“We needed a shipyard with a proven track record [in LNG] which it has; we can leverage that experience,” Mr Strang said. As well as building LNG carriers, the shipyard has built Viking Line’s Viking Grace and Tallink’s Megastar.
He also highlighted how forming a partnership was crucial for developing the LNG bunkering supply chain “LNG is not as widely available as we would like it to be but we are working on that and we have a partner that supports us in this: we have chosen Shell and have worked with them to build the infrastructure worldwide.”
Carnival Corp has signed a framework agreement with Shell Western LNG (Shell) to supply fuel to power the LNG-fuelled ships for AIDA Cruises and Costa Cruises.
Bunkering infrastructure boost
Mr Volta highlighted the importance of the work here when it comes to other cruise operators using LNG: “By going ahead with this project, we are trying to contribute to solving the problem of availability of LNG in ports.”
RINA, Carnival and Shell attended meetings with the Port of Rotterdam to look at how to make bunkering infrastructure available for Carnival’s LNG newbuilds. “Ports are aware [of Carnival’s requirements and are] trying to make the infrastructure available. Things are happening and this infrastructure will be available to others, meaning that Carnival is paving the way for others to do the same,” said Mr Volta.
“At least the ice is broken for this fuel option to be viable for other cruise ship operators, which is a nice side effect of the project that goes beyond the ship itself,” he added.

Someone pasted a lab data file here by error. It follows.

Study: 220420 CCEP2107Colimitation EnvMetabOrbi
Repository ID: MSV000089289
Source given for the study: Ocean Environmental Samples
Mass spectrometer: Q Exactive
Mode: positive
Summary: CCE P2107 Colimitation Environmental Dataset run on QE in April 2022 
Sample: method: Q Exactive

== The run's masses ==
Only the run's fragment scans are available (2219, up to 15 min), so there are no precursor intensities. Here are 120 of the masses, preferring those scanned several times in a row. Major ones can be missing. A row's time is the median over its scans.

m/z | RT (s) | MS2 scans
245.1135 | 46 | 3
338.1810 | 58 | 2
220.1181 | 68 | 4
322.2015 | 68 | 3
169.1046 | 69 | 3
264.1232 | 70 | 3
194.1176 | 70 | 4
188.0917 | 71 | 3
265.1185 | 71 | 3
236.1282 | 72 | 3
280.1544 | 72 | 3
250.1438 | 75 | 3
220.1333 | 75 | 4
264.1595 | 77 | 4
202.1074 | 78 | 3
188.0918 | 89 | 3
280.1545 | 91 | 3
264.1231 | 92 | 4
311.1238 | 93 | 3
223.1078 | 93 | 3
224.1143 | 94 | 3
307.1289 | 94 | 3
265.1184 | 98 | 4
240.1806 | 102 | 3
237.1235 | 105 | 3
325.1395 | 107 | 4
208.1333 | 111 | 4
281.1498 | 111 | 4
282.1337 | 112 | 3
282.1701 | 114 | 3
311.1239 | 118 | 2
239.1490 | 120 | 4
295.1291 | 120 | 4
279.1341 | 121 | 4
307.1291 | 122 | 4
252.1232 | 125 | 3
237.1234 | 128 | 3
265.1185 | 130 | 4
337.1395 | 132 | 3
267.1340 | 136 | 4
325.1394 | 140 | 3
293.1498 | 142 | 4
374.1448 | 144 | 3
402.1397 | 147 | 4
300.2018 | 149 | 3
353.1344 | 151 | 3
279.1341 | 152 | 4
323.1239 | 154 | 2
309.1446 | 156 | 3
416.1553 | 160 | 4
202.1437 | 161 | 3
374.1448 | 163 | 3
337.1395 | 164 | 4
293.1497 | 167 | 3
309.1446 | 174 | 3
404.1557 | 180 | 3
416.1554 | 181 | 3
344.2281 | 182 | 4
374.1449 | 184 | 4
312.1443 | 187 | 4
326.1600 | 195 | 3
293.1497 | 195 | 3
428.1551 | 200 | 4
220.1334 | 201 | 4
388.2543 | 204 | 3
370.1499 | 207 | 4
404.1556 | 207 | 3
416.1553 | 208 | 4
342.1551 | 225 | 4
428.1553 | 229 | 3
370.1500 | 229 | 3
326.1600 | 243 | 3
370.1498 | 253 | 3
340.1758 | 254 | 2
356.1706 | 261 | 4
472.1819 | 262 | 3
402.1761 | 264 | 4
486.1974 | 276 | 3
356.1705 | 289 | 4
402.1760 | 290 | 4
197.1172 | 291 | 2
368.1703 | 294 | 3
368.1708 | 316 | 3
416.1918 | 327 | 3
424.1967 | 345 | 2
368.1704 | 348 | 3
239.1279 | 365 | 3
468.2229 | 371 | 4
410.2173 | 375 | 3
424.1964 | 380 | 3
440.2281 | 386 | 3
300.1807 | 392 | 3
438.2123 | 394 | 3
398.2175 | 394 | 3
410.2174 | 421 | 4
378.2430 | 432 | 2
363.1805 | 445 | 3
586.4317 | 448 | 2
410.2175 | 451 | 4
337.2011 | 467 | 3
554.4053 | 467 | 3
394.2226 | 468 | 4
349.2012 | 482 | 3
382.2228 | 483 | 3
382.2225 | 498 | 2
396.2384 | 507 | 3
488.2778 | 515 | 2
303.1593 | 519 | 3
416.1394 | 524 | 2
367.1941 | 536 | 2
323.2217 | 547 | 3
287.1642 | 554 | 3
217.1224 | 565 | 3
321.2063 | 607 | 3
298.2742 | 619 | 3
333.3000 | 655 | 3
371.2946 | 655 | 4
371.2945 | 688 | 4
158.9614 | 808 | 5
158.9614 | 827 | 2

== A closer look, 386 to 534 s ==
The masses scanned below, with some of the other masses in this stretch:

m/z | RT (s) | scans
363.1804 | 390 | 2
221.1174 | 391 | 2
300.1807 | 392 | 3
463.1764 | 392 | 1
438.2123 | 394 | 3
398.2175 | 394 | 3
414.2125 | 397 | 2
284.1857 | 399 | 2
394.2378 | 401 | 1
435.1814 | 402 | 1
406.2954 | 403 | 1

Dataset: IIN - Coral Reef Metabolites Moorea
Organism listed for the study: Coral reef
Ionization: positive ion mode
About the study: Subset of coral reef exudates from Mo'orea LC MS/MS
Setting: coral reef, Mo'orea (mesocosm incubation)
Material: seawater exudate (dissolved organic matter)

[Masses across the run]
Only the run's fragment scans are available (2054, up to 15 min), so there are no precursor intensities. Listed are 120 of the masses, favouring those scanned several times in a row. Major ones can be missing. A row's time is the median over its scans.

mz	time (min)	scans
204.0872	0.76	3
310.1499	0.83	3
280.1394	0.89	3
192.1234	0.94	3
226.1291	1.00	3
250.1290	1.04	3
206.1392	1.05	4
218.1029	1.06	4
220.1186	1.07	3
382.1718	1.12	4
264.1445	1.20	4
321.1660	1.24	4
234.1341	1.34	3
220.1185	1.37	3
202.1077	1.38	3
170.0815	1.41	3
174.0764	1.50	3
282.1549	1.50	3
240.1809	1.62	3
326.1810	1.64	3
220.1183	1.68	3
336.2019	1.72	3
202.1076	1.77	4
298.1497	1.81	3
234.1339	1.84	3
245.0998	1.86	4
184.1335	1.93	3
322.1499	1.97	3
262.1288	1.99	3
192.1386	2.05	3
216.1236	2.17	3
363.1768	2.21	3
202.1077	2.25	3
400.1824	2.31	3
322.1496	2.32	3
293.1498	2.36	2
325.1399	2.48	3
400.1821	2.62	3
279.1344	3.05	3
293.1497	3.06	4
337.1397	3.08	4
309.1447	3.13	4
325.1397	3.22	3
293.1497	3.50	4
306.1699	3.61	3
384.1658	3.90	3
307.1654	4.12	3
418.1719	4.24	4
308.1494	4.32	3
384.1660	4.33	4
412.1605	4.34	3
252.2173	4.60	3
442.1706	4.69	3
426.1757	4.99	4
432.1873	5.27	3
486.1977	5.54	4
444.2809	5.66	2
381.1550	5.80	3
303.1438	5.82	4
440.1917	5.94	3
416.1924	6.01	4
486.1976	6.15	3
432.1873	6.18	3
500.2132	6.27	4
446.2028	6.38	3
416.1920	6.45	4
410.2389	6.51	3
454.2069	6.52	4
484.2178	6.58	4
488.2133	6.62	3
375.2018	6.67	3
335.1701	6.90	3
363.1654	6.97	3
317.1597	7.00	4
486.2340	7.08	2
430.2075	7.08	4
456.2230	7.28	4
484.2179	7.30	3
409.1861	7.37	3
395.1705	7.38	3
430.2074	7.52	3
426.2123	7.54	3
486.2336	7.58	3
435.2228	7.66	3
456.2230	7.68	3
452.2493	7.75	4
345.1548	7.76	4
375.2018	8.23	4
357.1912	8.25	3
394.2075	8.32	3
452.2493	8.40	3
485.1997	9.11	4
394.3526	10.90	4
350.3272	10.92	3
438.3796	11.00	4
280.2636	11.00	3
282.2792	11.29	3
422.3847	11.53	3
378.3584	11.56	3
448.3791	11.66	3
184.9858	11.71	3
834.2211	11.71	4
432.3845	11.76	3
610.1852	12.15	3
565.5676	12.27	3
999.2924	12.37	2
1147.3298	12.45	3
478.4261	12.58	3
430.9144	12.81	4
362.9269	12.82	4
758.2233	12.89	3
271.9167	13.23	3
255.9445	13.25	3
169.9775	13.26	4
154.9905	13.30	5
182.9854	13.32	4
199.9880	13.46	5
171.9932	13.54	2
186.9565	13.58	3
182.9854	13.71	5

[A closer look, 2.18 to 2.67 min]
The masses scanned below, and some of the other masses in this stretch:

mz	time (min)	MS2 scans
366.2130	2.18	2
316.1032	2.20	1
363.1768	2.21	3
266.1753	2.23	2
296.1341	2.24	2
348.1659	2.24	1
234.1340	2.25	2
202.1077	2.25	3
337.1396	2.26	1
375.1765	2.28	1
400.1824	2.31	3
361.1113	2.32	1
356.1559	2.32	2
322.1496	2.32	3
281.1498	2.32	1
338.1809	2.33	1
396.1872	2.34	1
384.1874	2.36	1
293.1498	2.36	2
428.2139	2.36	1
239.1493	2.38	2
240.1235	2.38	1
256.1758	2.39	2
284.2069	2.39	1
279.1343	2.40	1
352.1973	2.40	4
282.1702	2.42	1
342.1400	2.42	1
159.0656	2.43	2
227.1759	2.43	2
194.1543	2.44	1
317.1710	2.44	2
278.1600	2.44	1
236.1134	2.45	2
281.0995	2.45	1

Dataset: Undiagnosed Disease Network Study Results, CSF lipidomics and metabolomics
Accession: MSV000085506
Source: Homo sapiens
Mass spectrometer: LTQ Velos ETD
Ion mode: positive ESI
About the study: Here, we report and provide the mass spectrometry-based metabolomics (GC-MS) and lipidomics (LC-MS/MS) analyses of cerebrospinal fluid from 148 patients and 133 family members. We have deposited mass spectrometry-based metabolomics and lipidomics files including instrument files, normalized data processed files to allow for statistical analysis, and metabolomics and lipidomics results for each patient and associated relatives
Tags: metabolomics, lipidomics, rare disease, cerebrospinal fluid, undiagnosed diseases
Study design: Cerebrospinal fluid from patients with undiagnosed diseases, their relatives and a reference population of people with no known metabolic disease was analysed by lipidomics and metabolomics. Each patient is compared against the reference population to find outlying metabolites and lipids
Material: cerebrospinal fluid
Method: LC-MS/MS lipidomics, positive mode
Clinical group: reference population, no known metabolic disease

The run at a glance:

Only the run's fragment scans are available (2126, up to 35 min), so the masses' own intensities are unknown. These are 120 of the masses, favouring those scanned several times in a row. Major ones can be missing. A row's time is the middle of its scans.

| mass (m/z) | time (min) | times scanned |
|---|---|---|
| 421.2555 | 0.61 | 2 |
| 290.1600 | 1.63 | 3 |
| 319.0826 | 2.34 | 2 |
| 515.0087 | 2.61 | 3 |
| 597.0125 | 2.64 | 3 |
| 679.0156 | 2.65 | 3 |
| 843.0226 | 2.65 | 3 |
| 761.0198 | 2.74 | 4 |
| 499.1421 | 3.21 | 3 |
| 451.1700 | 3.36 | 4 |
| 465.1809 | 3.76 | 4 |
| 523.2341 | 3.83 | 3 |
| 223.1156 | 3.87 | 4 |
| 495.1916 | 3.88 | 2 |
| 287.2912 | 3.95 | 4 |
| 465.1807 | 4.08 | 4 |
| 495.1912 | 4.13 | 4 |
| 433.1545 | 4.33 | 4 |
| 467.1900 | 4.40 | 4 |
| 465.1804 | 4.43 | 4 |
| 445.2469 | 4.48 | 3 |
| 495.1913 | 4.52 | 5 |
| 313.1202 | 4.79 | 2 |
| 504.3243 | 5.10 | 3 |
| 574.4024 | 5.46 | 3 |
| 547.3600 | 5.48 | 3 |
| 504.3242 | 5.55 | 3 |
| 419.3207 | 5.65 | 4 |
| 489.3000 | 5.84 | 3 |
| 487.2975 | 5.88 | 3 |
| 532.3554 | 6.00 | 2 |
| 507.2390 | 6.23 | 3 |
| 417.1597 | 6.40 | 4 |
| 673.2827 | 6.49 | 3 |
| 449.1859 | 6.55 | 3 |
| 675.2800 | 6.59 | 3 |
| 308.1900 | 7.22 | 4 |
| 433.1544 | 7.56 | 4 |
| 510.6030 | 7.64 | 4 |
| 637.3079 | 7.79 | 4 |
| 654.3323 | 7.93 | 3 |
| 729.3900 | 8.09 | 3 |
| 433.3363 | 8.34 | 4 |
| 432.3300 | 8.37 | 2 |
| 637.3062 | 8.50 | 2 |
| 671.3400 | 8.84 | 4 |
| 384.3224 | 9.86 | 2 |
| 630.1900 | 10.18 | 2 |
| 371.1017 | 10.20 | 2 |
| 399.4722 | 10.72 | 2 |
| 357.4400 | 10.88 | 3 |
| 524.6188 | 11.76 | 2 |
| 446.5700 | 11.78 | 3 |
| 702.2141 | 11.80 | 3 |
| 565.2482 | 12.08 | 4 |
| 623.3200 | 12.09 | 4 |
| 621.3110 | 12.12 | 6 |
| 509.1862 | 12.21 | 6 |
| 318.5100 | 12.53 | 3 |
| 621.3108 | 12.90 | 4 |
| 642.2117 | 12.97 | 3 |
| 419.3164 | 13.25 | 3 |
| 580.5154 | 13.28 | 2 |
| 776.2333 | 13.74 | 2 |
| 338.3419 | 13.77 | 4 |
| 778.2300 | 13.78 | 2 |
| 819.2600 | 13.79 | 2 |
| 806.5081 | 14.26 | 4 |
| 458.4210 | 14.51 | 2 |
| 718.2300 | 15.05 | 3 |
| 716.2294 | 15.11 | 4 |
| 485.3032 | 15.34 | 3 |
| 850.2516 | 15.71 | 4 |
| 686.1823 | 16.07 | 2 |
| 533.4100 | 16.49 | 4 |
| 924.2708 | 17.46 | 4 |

These efforts in boosting LNG bunkering infrastructure will also have a knock-on effect on infrastructure providers. “As soon as they see a bigger market for LNG they will see the advantage of providing more infrastructure,” Mr Volta said.
Carnival has chosen to bunker its new ships via ship-to-ship, due to the large volumes of LNG needed. The amount of fuel needed for the ship’s 3,600 m3 of bunker tanks means that it would not have time to wait in port to be bunkered by trucks. This will be enough fuel for the ship to operate for 14 days between refuelling.
Meyer Turku has built the LNG tanks in-house, tailor-making them for the Costa newbuilds. The fuel will be stored in these type C tanks at a working pressure of 0.7 bars. The tanks are located in their own hold spaces and the engineroom spaces will have double-wall pipes used for gas lines and gas control valves located in their own safe spaces.
The size of the tanks was a challenge. Mr Strang told Passenger Ship Technology “[The LNG tanks] are roughly double the size of the equivalent [oil] fuel tanks but by careful design and work with the shipyard we minimised their impact on the overall design.”
Membrane LNG tanks to take off in passenger ships